In 2012, the Supreme Court of Canada ruled that people living with HIV (PLWH) must disclose their HIV status to sexual partners prior to sexual activity that poses a “realistic possibility” of HIV transmission for consent to sex to be valid. The Supreme Court deemed that the duty to disclose could be averted if a person living with HIV both uses a condom
andhas a low plasma HIV‐1 RNA viral load during vaginal sex. This is one of the strictest legal standards criminalizing HIV non‐disclosure worldwide and has resulted in a high rate of prosecutions of PLWH in Canada. Public health advocates argue that the overly broad use of the criminal law against PLWH undermines efforts to engage individuals in healthcare and complicates gendered barriers to linkage and retention in care experienced by women living with HIV (WLWH). Methods
We conducted a comprehensive review of peer‐reviewed and non‐peer‐reviewed evidence published between 1998 and 2015 evaluating the impact of the criminalization of HIV non‐disclosure on healthcare engagement of WLWH in Canada across key stages of the cascade of HIV care, specifically: HIV testing and diagnosis, linkage and retention in care, and adherence to antiretroviral therapy. Where available, evidence pertaining specifically to women was examined. Where these data were lacking, evidence relating to all PLWH in Canada or other international jurisdictions were included.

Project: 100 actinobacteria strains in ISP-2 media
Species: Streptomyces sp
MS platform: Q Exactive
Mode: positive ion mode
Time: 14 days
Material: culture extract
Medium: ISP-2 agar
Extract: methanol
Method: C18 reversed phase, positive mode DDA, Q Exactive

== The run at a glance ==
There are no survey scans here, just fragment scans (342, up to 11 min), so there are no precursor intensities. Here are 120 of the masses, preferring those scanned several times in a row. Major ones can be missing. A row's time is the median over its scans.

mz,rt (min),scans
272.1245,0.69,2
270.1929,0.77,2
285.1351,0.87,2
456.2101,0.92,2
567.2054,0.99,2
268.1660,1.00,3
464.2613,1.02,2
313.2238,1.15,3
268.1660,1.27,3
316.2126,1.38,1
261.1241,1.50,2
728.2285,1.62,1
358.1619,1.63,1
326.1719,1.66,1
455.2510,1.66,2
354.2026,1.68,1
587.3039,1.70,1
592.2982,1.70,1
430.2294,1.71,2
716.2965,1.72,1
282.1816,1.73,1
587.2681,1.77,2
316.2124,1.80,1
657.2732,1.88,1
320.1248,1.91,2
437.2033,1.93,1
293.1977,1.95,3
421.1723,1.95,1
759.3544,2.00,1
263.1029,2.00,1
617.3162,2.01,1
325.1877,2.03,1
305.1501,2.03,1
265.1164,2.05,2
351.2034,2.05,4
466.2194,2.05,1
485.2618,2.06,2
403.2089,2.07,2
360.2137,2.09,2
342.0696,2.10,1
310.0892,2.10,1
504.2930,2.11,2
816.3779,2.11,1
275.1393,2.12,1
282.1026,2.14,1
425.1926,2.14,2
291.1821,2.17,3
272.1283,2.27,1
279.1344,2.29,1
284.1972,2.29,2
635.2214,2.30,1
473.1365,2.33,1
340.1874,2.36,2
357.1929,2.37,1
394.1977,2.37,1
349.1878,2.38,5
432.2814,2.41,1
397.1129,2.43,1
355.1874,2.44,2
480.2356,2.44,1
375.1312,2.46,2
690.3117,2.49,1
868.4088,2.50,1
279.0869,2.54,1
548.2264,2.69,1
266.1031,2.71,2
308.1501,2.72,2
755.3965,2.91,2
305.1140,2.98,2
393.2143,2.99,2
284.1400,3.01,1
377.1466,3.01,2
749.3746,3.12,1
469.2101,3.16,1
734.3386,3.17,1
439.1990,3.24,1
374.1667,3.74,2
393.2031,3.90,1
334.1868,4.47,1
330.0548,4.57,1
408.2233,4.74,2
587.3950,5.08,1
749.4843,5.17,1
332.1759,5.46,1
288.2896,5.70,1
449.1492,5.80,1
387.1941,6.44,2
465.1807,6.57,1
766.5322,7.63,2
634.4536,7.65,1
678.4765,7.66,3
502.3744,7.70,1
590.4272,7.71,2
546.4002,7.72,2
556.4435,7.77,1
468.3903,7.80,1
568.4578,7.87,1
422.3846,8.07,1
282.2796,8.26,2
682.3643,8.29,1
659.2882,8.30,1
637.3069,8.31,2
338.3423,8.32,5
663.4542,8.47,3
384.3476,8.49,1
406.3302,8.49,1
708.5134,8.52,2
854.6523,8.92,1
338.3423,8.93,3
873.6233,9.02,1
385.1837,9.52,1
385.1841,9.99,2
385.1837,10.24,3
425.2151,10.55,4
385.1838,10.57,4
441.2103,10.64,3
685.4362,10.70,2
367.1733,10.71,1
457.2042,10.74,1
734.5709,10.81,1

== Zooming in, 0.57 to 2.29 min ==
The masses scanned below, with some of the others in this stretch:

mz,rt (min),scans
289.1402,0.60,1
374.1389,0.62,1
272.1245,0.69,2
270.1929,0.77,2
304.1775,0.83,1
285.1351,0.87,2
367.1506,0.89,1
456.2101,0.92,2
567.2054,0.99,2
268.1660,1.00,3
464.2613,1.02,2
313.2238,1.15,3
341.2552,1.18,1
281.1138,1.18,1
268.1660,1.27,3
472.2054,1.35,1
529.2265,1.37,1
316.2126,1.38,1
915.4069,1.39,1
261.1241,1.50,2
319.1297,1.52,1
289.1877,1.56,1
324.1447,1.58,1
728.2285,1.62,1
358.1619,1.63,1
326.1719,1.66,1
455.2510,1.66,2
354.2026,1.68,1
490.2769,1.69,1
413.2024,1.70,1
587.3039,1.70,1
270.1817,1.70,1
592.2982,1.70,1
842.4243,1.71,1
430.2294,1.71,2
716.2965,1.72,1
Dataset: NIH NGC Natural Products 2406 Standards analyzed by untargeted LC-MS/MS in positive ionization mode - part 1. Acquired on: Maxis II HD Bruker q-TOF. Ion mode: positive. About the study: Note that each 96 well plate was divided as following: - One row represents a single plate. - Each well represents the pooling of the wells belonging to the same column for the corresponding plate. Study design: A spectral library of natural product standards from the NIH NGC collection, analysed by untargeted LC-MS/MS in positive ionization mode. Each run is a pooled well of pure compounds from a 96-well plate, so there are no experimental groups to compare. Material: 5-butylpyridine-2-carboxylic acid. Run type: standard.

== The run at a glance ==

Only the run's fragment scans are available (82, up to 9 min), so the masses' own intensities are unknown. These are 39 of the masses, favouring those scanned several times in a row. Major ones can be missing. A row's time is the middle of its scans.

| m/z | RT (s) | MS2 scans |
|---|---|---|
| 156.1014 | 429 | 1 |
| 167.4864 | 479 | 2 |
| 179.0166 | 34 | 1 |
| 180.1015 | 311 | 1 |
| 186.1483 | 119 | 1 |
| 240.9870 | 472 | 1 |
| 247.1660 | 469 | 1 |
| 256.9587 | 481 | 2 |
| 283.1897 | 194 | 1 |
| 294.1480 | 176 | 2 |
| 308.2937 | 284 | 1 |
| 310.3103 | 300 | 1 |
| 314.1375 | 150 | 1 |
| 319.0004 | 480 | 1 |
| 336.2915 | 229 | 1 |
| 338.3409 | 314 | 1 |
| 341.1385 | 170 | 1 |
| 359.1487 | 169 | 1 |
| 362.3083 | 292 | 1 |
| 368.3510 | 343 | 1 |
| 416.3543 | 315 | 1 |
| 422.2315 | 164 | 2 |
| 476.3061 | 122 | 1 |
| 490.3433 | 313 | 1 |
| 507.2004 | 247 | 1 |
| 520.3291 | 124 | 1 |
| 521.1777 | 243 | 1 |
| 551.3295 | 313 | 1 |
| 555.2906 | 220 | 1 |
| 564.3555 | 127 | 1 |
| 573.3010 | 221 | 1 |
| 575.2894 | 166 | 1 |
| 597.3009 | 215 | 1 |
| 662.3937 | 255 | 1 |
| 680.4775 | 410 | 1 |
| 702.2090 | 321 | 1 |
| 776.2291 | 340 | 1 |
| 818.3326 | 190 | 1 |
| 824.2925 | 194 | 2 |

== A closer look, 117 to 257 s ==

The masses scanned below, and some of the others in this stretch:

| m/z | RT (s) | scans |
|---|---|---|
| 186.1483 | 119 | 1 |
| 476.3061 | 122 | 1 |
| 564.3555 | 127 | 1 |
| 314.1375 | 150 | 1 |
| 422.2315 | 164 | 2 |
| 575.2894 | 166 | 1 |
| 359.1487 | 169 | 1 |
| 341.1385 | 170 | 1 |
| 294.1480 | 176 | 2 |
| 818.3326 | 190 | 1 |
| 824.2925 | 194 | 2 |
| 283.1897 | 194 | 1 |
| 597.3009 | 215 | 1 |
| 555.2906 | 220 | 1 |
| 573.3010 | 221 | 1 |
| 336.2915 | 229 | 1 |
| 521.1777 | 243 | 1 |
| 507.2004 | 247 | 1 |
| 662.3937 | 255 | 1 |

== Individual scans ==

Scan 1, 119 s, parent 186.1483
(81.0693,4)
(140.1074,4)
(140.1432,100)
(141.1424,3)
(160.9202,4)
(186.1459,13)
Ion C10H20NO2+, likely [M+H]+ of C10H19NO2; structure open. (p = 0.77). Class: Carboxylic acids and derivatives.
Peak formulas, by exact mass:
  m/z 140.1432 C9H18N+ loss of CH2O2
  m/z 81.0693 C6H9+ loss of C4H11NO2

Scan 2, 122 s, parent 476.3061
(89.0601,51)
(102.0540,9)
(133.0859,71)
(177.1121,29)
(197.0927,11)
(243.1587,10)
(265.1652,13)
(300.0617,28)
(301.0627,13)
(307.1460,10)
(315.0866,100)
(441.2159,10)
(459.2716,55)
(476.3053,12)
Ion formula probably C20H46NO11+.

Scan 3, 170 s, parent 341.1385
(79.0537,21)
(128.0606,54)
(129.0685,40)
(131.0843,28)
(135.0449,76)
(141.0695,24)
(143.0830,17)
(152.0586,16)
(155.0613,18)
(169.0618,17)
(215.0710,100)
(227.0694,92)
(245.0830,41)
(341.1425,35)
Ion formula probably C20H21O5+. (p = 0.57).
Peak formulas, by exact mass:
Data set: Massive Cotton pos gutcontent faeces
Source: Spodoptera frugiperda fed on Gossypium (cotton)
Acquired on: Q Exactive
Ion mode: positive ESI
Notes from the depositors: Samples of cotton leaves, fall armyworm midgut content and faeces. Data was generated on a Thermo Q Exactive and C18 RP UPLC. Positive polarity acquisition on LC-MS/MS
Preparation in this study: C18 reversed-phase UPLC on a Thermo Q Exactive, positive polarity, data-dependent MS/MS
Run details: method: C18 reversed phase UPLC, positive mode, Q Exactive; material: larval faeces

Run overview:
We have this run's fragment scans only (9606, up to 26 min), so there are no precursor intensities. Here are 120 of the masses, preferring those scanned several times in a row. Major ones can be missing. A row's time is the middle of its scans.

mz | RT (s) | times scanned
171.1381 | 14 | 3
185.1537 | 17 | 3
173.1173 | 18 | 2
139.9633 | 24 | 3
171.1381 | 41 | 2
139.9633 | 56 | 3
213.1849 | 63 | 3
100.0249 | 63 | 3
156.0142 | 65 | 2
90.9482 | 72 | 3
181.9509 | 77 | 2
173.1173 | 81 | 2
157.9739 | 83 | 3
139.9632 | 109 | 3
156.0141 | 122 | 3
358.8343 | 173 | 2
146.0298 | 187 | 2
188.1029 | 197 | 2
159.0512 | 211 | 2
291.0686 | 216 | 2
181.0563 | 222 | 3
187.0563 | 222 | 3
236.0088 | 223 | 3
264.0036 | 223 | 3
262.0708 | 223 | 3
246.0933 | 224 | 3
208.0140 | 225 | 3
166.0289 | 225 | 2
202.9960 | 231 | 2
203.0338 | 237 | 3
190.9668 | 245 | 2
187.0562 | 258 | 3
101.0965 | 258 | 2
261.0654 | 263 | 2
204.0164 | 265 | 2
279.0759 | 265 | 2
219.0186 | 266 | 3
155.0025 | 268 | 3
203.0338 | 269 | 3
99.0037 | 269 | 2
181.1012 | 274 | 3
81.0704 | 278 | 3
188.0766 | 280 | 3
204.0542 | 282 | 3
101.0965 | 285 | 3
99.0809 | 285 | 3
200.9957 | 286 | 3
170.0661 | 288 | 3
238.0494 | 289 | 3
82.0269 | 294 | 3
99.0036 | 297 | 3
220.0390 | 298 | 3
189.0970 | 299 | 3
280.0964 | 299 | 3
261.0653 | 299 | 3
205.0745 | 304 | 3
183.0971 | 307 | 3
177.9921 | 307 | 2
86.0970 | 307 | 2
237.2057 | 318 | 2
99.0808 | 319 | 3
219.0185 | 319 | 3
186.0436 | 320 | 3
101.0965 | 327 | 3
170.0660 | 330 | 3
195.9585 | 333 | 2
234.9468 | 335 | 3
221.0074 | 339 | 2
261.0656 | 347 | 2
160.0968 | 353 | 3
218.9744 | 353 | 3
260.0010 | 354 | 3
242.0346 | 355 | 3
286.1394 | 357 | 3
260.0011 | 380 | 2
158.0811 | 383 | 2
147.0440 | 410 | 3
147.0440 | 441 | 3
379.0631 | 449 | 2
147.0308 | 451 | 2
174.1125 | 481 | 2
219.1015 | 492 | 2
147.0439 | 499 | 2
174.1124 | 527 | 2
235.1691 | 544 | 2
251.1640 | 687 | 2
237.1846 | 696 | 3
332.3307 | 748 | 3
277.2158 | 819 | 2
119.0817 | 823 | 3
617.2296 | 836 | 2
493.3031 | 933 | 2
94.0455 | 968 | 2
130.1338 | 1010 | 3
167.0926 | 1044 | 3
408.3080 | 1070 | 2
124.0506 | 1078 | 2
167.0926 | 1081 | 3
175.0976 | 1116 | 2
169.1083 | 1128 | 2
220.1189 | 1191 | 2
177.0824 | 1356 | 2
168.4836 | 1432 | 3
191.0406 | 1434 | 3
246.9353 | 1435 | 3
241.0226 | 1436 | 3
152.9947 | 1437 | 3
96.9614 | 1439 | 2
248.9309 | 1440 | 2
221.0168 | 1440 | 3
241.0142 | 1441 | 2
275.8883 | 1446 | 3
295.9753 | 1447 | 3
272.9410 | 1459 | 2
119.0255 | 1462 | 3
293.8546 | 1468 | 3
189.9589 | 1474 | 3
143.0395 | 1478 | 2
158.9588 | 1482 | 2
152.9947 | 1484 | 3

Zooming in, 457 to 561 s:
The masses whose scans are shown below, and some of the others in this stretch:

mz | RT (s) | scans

Results and discussion
Evidence suggests that criminalization of HIV non‐disclosure may create barriers to engagement and retention within the cascade of HIV care for PLWH in Canada, discouraging access to HIV testing for some people due to fears of legal implications following a positive diagnosis, and compromising linkage and retention in healthcare through concerns of exposure of confidential medical information. There is a lack of published empirical evidence focused specifically on women, which is a concern given the growing population of WLWH in Canada, among whom marginalized and vulnerable women are overrepresented.
The threat of HIV non‐disclosure prosecution combined with a heightened perception of surveillance may alter the environment within which women engage with healthcare services. Fully exploring the extent to which HIV criminalization represents a barrier to the healthcare engagement of WLWH is a public health priority.